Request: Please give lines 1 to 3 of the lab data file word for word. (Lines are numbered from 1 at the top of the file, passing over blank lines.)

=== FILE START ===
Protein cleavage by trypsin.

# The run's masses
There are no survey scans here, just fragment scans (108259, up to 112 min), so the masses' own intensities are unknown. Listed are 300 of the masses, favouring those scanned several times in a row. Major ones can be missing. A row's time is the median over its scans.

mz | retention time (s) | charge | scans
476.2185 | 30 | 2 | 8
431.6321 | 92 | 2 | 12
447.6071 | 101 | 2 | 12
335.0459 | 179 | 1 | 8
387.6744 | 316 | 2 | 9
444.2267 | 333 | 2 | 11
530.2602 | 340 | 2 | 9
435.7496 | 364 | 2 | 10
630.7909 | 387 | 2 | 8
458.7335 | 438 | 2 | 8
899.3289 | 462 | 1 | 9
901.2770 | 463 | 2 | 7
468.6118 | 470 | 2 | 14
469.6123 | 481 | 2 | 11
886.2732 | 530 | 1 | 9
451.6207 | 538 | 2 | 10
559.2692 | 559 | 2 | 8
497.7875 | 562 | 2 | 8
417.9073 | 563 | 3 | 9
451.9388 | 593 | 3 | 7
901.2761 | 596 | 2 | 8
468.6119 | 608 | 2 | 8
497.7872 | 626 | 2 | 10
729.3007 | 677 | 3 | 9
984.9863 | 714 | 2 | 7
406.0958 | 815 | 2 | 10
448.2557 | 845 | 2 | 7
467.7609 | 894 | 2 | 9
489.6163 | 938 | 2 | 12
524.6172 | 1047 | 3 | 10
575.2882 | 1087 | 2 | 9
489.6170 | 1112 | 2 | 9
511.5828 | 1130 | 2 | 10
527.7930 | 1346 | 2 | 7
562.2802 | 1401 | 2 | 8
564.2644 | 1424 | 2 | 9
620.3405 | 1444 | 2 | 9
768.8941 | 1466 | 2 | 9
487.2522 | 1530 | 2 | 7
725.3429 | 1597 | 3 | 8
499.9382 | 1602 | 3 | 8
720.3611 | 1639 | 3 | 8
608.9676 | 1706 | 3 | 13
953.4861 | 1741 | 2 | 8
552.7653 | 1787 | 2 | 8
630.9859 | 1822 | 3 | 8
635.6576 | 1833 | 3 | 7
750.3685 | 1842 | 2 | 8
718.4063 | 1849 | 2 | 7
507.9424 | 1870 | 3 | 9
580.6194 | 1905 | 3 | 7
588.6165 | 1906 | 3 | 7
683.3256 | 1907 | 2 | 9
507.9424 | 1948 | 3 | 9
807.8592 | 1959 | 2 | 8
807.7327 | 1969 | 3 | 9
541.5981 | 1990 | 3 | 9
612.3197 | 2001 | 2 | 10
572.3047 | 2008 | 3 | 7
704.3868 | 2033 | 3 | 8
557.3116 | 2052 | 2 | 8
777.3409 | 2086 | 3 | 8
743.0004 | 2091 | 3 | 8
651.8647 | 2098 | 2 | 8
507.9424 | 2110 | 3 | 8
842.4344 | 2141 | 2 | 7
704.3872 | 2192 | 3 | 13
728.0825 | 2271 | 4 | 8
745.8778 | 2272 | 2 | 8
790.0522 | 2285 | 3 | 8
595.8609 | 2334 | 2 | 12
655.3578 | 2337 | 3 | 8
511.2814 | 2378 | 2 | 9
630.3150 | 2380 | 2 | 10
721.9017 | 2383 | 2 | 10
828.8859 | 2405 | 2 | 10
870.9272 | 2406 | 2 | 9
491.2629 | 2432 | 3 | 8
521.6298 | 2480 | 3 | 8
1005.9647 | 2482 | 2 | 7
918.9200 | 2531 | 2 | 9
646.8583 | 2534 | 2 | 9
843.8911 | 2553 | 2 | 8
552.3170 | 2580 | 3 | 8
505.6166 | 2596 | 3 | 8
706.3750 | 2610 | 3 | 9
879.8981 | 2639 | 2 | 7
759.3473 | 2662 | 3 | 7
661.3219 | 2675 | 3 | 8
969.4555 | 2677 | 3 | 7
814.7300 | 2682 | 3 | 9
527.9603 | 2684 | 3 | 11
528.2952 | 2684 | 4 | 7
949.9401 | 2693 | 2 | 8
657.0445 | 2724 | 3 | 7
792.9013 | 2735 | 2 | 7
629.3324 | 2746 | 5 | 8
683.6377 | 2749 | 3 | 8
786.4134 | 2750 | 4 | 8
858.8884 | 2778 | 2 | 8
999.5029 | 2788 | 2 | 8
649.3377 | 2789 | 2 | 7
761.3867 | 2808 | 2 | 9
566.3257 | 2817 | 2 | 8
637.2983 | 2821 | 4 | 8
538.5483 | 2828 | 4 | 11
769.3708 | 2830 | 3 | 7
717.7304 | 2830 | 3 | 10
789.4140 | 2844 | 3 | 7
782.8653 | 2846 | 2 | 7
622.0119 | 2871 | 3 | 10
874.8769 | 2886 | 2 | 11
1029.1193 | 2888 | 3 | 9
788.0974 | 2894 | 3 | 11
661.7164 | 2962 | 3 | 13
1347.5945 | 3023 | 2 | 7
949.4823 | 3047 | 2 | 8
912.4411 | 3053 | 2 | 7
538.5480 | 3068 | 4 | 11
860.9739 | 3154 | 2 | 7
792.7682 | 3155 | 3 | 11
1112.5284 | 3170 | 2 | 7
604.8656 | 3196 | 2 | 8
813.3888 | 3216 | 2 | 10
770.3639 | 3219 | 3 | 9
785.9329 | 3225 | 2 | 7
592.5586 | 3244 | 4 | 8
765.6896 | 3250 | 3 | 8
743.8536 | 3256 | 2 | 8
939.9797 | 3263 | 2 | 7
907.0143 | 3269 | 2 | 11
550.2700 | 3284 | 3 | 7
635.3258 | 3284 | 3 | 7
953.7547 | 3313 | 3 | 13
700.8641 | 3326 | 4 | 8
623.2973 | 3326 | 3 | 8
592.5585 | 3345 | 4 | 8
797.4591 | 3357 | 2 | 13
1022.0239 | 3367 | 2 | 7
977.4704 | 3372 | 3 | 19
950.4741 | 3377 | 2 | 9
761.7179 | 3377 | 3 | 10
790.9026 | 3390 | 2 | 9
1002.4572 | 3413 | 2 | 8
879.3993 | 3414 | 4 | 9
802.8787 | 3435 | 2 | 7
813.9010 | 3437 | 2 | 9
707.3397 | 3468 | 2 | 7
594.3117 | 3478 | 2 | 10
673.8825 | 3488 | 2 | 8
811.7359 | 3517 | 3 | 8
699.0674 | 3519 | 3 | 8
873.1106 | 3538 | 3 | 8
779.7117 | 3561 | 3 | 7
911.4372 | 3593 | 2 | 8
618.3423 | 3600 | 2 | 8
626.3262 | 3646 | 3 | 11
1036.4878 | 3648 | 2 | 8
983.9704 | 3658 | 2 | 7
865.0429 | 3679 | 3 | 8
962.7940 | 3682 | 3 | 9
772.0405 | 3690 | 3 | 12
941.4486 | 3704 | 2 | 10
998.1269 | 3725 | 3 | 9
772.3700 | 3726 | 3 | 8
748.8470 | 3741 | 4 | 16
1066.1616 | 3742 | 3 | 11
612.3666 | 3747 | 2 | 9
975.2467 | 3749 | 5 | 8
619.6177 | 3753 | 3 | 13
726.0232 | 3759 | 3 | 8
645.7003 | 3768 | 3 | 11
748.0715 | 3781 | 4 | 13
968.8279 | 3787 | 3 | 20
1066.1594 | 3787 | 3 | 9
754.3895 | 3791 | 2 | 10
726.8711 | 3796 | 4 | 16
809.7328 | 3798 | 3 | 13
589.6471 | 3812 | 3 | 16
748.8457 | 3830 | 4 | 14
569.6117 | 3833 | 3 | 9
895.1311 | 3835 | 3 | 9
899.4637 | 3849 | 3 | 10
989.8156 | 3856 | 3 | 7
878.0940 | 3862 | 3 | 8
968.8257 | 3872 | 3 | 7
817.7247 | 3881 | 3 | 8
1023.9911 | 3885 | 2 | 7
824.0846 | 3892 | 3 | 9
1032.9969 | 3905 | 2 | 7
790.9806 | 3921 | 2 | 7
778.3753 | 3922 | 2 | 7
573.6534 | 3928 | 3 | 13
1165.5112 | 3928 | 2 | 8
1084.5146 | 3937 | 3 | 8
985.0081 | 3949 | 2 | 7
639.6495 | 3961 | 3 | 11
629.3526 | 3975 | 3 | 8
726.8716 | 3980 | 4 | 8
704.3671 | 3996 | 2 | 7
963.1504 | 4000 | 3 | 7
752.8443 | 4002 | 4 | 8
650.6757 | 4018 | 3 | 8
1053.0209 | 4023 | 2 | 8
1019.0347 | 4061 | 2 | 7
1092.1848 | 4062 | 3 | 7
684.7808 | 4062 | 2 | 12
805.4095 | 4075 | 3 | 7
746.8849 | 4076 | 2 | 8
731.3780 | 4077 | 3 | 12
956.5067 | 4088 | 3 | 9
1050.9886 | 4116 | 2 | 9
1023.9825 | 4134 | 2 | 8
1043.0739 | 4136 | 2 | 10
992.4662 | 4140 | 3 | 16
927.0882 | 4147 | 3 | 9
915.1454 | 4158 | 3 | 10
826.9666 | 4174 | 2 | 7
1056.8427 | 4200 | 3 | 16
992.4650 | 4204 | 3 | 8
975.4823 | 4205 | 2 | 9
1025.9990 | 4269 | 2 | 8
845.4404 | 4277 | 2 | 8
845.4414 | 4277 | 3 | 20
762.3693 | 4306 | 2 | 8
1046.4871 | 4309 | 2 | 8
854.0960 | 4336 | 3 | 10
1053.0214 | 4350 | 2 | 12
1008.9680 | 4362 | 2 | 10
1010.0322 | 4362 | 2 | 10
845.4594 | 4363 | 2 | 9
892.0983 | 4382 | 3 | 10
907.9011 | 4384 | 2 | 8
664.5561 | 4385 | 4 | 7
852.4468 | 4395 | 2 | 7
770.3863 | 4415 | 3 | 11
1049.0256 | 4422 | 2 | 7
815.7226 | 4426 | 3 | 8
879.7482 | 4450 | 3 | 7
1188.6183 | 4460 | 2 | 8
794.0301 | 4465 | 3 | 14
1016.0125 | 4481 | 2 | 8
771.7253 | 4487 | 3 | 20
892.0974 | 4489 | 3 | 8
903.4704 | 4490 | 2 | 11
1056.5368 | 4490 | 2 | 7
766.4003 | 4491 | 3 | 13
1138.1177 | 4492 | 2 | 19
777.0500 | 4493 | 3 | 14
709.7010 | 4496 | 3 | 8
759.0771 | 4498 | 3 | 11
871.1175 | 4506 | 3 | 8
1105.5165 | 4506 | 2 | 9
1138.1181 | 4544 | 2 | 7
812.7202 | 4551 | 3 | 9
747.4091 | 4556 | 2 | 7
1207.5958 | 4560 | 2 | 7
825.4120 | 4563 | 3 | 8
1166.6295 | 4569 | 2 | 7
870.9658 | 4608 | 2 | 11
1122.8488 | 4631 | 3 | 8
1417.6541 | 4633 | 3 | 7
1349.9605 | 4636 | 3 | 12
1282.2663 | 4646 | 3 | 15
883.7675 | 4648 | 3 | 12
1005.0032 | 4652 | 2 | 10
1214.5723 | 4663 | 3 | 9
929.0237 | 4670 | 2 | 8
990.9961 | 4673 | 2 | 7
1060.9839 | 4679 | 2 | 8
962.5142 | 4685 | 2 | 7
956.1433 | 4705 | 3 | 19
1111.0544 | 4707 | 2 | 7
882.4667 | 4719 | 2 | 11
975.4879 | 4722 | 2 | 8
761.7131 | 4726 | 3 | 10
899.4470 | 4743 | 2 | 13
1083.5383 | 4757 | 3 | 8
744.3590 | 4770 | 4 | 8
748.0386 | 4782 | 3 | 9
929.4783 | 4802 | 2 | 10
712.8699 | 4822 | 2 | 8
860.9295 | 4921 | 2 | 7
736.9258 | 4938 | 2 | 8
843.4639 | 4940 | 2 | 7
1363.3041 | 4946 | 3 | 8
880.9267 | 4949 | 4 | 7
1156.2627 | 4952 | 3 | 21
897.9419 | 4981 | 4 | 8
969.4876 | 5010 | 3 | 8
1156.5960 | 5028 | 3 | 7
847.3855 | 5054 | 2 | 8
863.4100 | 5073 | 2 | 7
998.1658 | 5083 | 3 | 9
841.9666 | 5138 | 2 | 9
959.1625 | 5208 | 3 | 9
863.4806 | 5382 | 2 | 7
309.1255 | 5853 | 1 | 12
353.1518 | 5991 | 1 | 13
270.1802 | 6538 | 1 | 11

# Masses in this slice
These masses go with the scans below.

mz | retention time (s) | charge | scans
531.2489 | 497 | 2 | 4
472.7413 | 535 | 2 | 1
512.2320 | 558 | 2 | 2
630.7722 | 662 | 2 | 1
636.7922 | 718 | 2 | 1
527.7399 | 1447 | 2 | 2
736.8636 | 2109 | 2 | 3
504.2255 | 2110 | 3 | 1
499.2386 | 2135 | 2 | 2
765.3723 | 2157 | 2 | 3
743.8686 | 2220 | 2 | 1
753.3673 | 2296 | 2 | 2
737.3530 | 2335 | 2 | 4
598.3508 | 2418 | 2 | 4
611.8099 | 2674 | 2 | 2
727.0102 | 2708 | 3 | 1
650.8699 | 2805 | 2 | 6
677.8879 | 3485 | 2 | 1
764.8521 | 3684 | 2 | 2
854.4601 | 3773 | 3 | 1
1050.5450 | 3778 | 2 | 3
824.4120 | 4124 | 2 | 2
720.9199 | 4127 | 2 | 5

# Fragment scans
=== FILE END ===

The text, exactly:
Protein cleavage by trypsin.

# The run's masses
There are no survey scans here, just fragment scans (108259, up to 112 min), so the masses' own intensities are unknown. Listed are 300 of the masses, favouring those scanned several times in a row. Major ones can be missing. A row's time is the median over its scans.